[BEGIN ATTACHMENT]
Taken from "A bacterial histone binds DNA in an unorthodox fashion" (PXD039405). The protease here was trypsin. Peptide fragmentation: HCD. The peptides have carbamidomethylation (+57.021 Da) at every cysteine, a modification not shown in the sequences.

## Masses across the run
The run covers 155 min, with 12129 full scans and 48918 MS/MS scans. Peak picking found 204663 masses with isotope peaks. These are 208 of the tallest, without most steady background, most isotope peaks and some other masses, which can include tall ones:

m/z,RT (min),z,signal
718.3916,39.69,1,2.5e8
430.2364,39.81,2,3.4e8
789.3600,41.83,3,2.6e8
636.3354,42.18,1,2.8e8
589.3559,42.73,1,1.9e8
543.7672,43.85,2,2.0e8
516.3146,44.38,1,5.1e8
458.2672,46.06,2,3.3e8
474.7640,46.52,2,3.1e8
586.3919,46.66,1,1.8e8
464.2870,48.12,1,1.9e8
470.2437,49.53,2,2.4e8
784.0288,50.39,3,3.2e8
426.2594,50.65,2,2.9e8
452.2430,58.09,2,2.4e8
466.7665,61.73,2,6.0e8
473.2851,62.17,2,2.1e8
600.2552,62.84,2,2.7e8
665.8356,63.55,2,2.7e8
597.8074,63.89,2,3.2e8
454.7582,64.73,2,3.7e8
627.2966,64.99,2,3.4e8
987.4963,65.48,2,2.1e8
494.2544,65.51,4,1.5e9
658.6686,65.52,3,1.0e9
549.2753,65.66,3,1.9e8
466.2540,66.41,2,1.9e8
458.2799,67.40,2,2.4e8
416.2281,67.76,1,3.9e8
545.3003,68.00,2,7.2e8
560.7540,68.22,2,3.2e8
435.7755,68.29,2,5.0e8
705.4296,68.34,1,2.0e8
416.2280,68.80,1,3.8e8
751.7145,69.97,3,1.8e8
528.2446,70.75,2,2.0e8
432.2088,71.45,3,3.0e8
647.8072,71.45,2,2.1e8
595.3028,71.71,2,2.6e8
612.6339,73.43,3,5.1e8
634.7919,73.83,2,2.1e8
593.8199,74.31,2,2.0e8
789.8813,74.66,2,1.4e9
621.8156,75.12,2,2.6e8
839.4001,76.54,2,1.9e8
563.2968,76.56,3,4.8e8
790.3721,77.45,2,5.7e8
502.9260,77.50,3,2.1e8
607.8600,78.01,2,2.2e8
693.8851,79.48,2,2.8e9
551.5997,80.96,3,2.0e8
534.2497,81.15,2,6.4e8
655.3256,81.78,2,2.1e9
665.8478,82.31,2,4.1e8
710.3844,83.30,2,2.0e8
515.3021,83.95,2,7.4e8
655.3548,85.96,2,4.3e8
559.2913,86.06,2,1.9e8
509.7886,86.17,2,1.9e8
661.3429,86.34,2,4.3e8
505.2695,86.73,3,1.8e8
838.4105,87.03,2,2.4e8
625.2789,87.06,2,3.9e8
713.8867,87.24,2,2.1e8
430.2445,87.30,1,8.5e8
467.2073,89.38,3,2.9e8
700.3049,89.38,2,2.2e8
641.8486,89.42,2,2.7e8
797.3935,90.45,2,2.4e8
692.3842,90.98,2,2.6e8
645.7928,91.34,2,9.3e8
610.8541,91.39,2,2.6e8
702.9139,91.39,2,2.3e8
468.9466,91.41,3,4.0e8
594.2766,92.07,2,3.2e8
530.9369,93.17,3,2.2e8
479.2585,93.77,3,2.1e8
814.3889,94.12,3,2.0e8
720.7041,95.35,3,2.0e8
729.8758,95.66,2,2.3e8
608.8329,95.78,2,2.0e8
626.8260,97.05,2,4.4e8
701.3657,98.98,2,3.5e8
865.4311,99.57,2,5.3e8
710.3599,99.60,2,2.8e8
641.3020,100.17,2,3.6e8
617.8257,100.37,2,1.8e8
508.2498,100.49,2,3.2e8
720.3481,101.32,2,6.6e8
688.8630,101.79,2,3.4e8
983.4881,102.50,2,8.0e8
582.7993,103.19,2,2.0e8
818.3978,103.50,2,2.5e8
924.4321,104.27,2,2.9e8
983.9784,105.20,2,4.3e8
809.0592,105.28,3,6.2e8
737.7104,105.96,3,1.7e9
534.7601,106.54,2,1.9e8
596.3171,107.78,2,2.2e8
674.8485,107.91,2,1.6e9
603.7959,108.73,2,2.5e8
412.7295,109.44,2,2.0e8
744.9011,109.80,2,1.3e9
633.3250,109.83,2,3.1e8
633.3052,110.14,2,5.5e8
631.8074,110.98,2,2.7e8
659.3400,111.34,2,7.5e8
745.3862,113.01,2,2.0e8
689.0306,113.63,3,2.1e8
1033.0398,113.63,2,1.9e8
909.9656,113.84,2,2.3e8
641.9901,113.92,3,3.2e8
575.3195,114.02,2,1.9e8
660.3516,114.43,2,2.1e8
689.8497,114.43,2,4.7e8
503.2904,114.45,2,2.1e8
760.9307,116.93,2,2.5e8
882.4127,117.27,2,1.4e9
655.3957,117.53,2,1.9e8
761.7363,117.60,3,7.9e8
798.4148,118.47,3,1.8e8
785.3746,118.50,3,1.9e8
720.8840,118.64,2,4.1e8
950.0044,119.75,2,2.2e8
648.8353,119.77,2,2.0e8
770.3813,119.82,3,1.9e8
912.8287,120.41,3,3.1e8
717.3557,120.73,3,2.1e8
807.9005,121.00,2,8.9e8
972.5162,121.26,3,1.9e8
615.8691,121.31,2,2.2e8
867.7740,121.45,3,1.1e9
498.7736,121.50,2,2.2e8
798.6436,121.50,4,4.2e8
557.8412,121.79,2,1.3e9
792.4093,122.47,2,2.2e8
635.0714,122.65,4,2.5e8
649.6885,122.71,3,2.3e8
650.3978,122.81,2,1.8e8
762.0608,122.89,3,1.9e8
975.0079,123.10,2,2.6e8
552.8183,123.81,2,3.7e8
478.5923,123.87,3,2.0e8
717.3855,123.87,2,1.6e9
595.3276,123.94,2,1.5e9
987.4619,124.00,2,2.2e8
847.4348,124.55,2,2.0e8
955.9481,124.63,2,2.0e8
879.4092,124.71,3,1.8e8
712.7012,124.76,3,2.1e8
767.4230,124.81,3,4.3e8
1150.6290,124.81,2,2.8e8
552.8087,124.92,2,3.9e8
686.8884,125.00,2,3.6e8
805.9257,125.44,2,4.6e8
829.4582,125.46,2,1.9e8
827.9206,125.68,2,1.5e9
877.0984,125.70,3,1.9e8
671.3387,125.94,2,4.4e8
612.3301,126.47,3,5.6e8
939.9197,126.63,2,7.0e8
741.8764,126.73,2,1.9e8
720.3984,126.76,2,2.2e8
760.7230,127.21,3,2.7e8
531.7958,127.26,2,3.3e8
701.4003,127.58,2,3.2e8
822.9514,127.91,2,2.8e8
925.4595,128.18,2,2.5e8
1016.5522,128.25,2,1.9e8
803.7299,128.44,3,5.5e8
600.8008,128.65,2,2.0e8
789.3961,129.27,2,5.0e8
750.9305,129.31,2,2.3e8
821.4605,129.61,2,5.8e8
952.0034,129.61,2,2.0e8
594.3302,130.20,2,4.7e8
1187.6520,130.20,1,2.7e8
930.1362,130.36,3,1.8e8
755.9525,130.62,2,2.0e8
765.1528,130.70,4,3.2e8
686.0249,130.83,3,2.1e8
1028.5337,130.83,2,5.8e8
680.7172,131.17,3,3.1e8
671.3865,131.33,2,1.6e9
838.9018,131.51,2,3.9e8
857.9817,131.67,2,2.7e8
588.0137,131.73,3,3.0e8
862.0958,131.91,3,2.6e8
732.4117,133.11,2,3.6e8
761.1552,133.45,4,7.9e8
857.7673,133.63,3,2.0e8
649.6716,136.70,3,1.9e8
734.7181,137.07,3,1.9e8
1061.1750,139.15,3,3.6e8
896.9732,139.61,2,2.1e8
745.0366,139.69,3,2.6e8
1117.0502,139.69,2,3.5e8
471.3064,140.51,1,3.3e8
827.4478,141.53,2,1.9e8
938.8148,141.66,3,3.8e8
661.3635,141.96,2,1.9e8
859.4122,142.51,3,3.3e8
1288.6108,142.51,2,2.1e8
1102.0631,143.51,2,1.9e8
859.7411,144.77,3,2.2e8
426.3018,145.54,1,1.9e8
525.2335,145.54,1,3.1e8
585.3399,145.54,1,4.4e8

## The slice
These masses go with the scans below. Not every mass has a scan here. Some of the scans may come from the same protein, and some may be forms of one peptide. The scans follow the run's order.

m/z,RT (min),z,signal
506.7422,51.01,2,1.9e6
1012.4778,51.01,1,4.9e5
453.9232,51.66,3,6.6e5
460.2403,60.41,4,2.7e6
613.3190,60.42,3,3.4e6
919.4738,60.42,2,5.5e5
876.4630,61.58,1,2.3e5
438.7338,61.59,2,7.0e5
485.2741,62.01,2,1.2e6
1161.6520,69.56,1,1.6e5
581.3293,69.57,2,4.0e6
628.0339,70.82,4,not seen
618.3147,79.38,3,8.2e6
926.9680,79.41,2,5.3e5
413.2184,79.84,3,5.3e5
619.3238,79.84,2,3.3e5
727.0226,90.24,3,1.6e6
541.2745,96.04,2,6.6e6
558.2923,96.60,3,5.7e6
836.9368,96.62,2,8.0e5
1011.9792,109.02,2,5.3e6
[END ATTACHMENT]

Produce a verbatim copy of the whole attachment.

Taken from "A bacterial histone binds DNA in an unorthodox fashion" (PXD039405). The protease here was trypsin. Peptide fragmentation: HCD. The peptides have carbamidomethylation (+57.021 Da) at every cysteine, a modification not shown in the sequences.

## Masses across the run
The run covers 155 min, with 12129 full scans and 48918 MS/MS scans. Peak picking found 204663 masses with isotope peaks. These are 208 of the tallest, without most steady background, most isotope peaks and some other masses, which can include tall ones:

m/z,RT (min),z,signal
718.3916,39.69,1,2.5e8
430.2364,39.81,2,3.4e8
789.3600,41.83,3,2.6e8
636.3354,42.18,1,2.8e8
589.3559,42.73,1,1.9e8
543.7672,43.85,2,2.0e8
516.3146,44.38,1,5.1e8
458.2672,46.06,2,3.3e8
474.7640,46.52,2,3.1e8
586.3919,46.66,1,1.8e8
464.2870,48.12,1,1.9e8
470.2437,49.53,2,2.4e8
784.0288,50.39,3,3.2e8
426.2594,50.65,2,2.9e8
452.2430,58.09,2,2.4e8
466.7665,61.73,2,6.0e8
473.2851,62.17,2,2.1e8
600.2552,62.84,2,2.7e8
665.8356,63.55,2,2.7e8
597.8074,63.89,2,3.2e8
454.7582,64.73,2,3.7e8
627.2966,64.99,2,3.4e8
987.4963,65.48,2,2.1e8
494.2544,65.51,4,1.5e9
658.6686,65.52,3,1.0e9
549.2753,65.66,3,1.9e8
466.2540,66.41,2,1.9e8
458.2799,67.40,2,2.4e8
416.2281,67.76,1,3.9e8
545.3003,68.00,2,7.2e8
560.7540,68.22,2,3.2e8
435.7755,68.29,2,5.0e8
705.4296,68.34,1,2.0e8
416.2280,68.80,1,3.8e8
751.7145,69.97,3,1.8e8
528.2446,70.75,2,2.0e8
432.2088,71.45,3,3.0e8
647.8072,71.45,2,2.1e8
595.3028,71.71,2,2.6e8
612.6339,73.43,3,5.1e8
634.7919,73.83,2,2.1e8
593.8199,74.31,2,2.0e8
789.8813,74.66,2,1.4e9
621.8156,75.12,2,2.6e8
839.4001,76.54,2,1.9e8
563.2968,76.56,3,4.8e8
790.3721,77.45,2,5.7e8
502.9260,77.50,3,2.1e8
607.8600,78.01,2,2.2e8
693.8851,79.48,2,2.8e9
551.5997,80.96,3,2.0e8
534.2497,81.15,2,6.4e8
655.3256,81.78,2,2.1e9
665.8478,82.31,2,4.1e8
710.3844,83.30,2,2.0e8
515.3021,83.95,2,7.4e8
655.3548,85.96,2,4.3e8
559.2913,86.06,2,1.9e8
509.7886,86.17,2,1.9e8
661.3429,86.34,2,4.3e8
505.2695,86.73,3,1.8e8
838.4105,87.03,2,2.4e8
625.2789,87.06,2,3.9e8
713.8867,87.24,2,2.1e8
430.2445,87.30,1,8.5e8
467.2073,89.38,3,2.9e8
700.3049,89.38,2,2.2e8
641.8486,89.42,2,2.7e8
797.3935,90.45,2,2.4e8
692.3842,90.98,2,2.6e8
645.7928,91.34,2,9.3e8
610.8541,91.39,2,2.6e8
702.9139,91.39,2,2.3e8
468.9466,91.41,3,4.0e8
594.2766,92.07,2,3.2e8
530.9369,93.17,3,2.2e8
479.2585,93.77,3,2.1e8
814.3889,94.12,3,2.0e8
720.7041,95.35,3,2.0e8
729.8758,95.66,2,2.3e8
608.8329,95.78,2,2.0e8
626.8260,97.05,2,4.4e8
701.3657,98.98,2,3.5e8
865.4311,99.57,2,5.3e8
710.3599,99.60,2,2.8e8
641.3020,100.17,2,3.6e8
617.8257,100.37,2,1.8e8
508.2498,100.49,2,3.2e8
720.3481,101.32,2,6.6e8
688.8630,101.79,2,3.4e8
983.4881,102.50,2,8.0e8
582.7993,103.19,2,2.0e8
818.3978,103.50,2,2.5e8
924.4321,104.27,2,2.9e8
983.9784,105.20,2,4.3e8
809.0592,105.28,3,6.2e8
737.7104,105.96,3,1.7e9
534.7601,106.54,2,1.9e8
596.3171,107.78,2,2.2e8
674.8485,107.91,2,1.6e9
603.7959,108.73,2,2.5e8
412.7295,109.44,2,2.0e8
744.9011,109.80,2,1.3e9
633.3250,109.83,2,3.1e8
633.3052,110.14,2,5.5e8
631.8074,110.98,2,2.7e8
659.3400,111.34,2,7.5e8
745.3862,113.01,2,2.0e8
689.0306,113.63,3,2.1e8
1033.0398,113.63,2,1.9e8
909.9656,113.84,2,2.3e8
641.9901,113.92,3,3.2e8
575.3195,114.02,2,1.9e8
660.3516,114.43,2,2.1e8
689.8497,114.43,2,4.7e8
503.2904,114.45,2,2.1e8
760.9307,116.93,2,2.5e8
882.4127,117.27,2,1.4e9
655.3957,117.53,2,1.9e8
761.7363,117.60,3,7.9e8
798.4148,118.47,3,1.8e8
785.3746,118.50,3,1.9e8
720.8840,118.64,2,4.1e8
950.0044,119.75,2,2.2e8
648.8353,119.77,2,2.0e8
770.3813,119.82,3,1.9e8
912.8287,120.41,3,3.1e8
717.3557,120.73,3,2.1e8
807.9005,121.00,2,8.9e8
972.5162,121.26,3,1.9e8
615.8691,121.31,2,2.2e8
867.7740,121.45,3,1.1e9
498.7736,121.50,2,2.2e8
798.6436,121.50,4,4.2e8
557.8412,121.79,2,1.3e9
792.4093,122.47,2,2.2e8
635.0714,122.65,4,2.5e8
649.6885,122.71,3,2.3e8
650.3978,122.81,2,1.8e8
762.0608,122.89,3,1.9e8
975.0079,123.10,2,2.6e8
552.8183,123.81,2,3.7e8
478.5923,123.87,3,2.0e8
717.3855,123.87,2,1.6e9
595.3276,123.94,2,1.5e9
987.4619,124.00,2,2.2e8
847.4348,124.55,2,2.0e8
955.9481,124.63,2,2.0e8
879.4092,124.71,3,1.8e8
712.7012,124.76,3,2.1e8
767.4230,124.81,3,4.3e8
1150.6290,124.81,2,2.8e8
552.8087,124.92,2,3.9e8
686.8884,125.00,2,3.6e8
805.9257,125.44,2,4.6e8
829.4582,125.46,2,1.9e8
827.9206,125.68,2,1.5e9
877.0984,125.70,3,1.9e8
671.3387,125.94,2,4.4e8
612.3301,126.47,3,5.6e8
939.9197,126.63,2,7.0e8
741.8764,126.73,2,1.9e8
720.3984,126.76,2,2.2e8
760.7230,127.21,3,2.7e8
531.7958,127.26,2,3.3e8
701.4003,127.58,2,3.2e8
822.9514,127.91,2,2.8e8
925.4595,128.18,2,2.5e8
1016.5522,128.25,2,1.9e8
803.7299,128.44,3,5.5e8
600.8008,128.65,2,2.0e8
789.3961,129.27,2,5.0e8
750.9305,129.31,2,2.3e8
821.4605,129.61,2,5.8e8
952.0034,129.61,2,2.0e8
594.3302,130.20,2,4.7e8
1187.6520,130.20,1,2.7e8
930.1362,130.36,3,1.8e8
755.9525,130.62,2,2.0e8
765.1528,130.70,4,3.2e8
686.0249,130.83,3,2.1e8
1028.5337,130.83,2,5.8e8
680.7172,131.17,3,3.1e8
671.3865,131.33,2,1.6e9
838.9018,131.51,2,3.9e8
857.9817,131.67,2,2.7e8
588.0137,131.73,3,3.0e8
862.0958,131.91,3,2.6e8
732.4117,133.11,2,3.6e8
761.1552,133.45,4,7.9e8
857.7673,133.63,3,2.0e8
649.6716,136.70,3,1.9e8
734.7181,137.07,3,1.9e8
1061.1750,139.15,3,3.6e8
896.9732,139.61,2,2.1e8
745.0366,139.69,3,2.6e8
1117.0502,139.69,2,3.5e8
471.3064,140.51,1,3.3e8
827.4478,141.53,2,1.9e8
938.8148,141.66,3,3.8e8
661.3635,141.96,2,1.9e8
859.4122,142.51,3,3.3e8
1288.6108,142.51,2,2.1e8
1102.0631,143.51,2,1.9e8
859.7411,144.77,3,2.2e8
426.3018,145.54,1,1.9e8
525.2335,145.54,1,3.1e8
585.3399,145.54,1,4.4e8

## The slice
These masses go with the scans below. Not every mass has a scan here. Some of the scans may come from the same protein, and some may be forms of one peptide. The scans follow the run's order.

m/z,RT (min),z,signal
506.7422,51.01,2,1.9e6
1012.4778,51.01,1,4.9e5
453.9232,51.66,3,6.6e5
460.2403,60.41,4,2.7e6
613.3190,60.42,3,3.4e6
919.4738,60.42,2,5.5e5
876.4630,61.58,1,2.3e5
438.7338,61.59,2,7.0e5
485.2741,62.01,2,1.2e6
1161.6520,69.56,1,1.6e5
581.3293,69.57,2,4.0e6
628.0339,70.82,4,not seen
618.3147,79.38,3,8.2e6
926.9680,79.41,2,5.3e5
413.2184,79.84,3,5.3e5
619.3238,79.84,2,3.3e5
727.0226,90.24,3,1.6e6
541.2745,96.04,2,6.6e6
558.2923,96.60,3,5.7e6
836.9368,96.62,2,8.0e5
1011.9792,109.02,2,5.3e6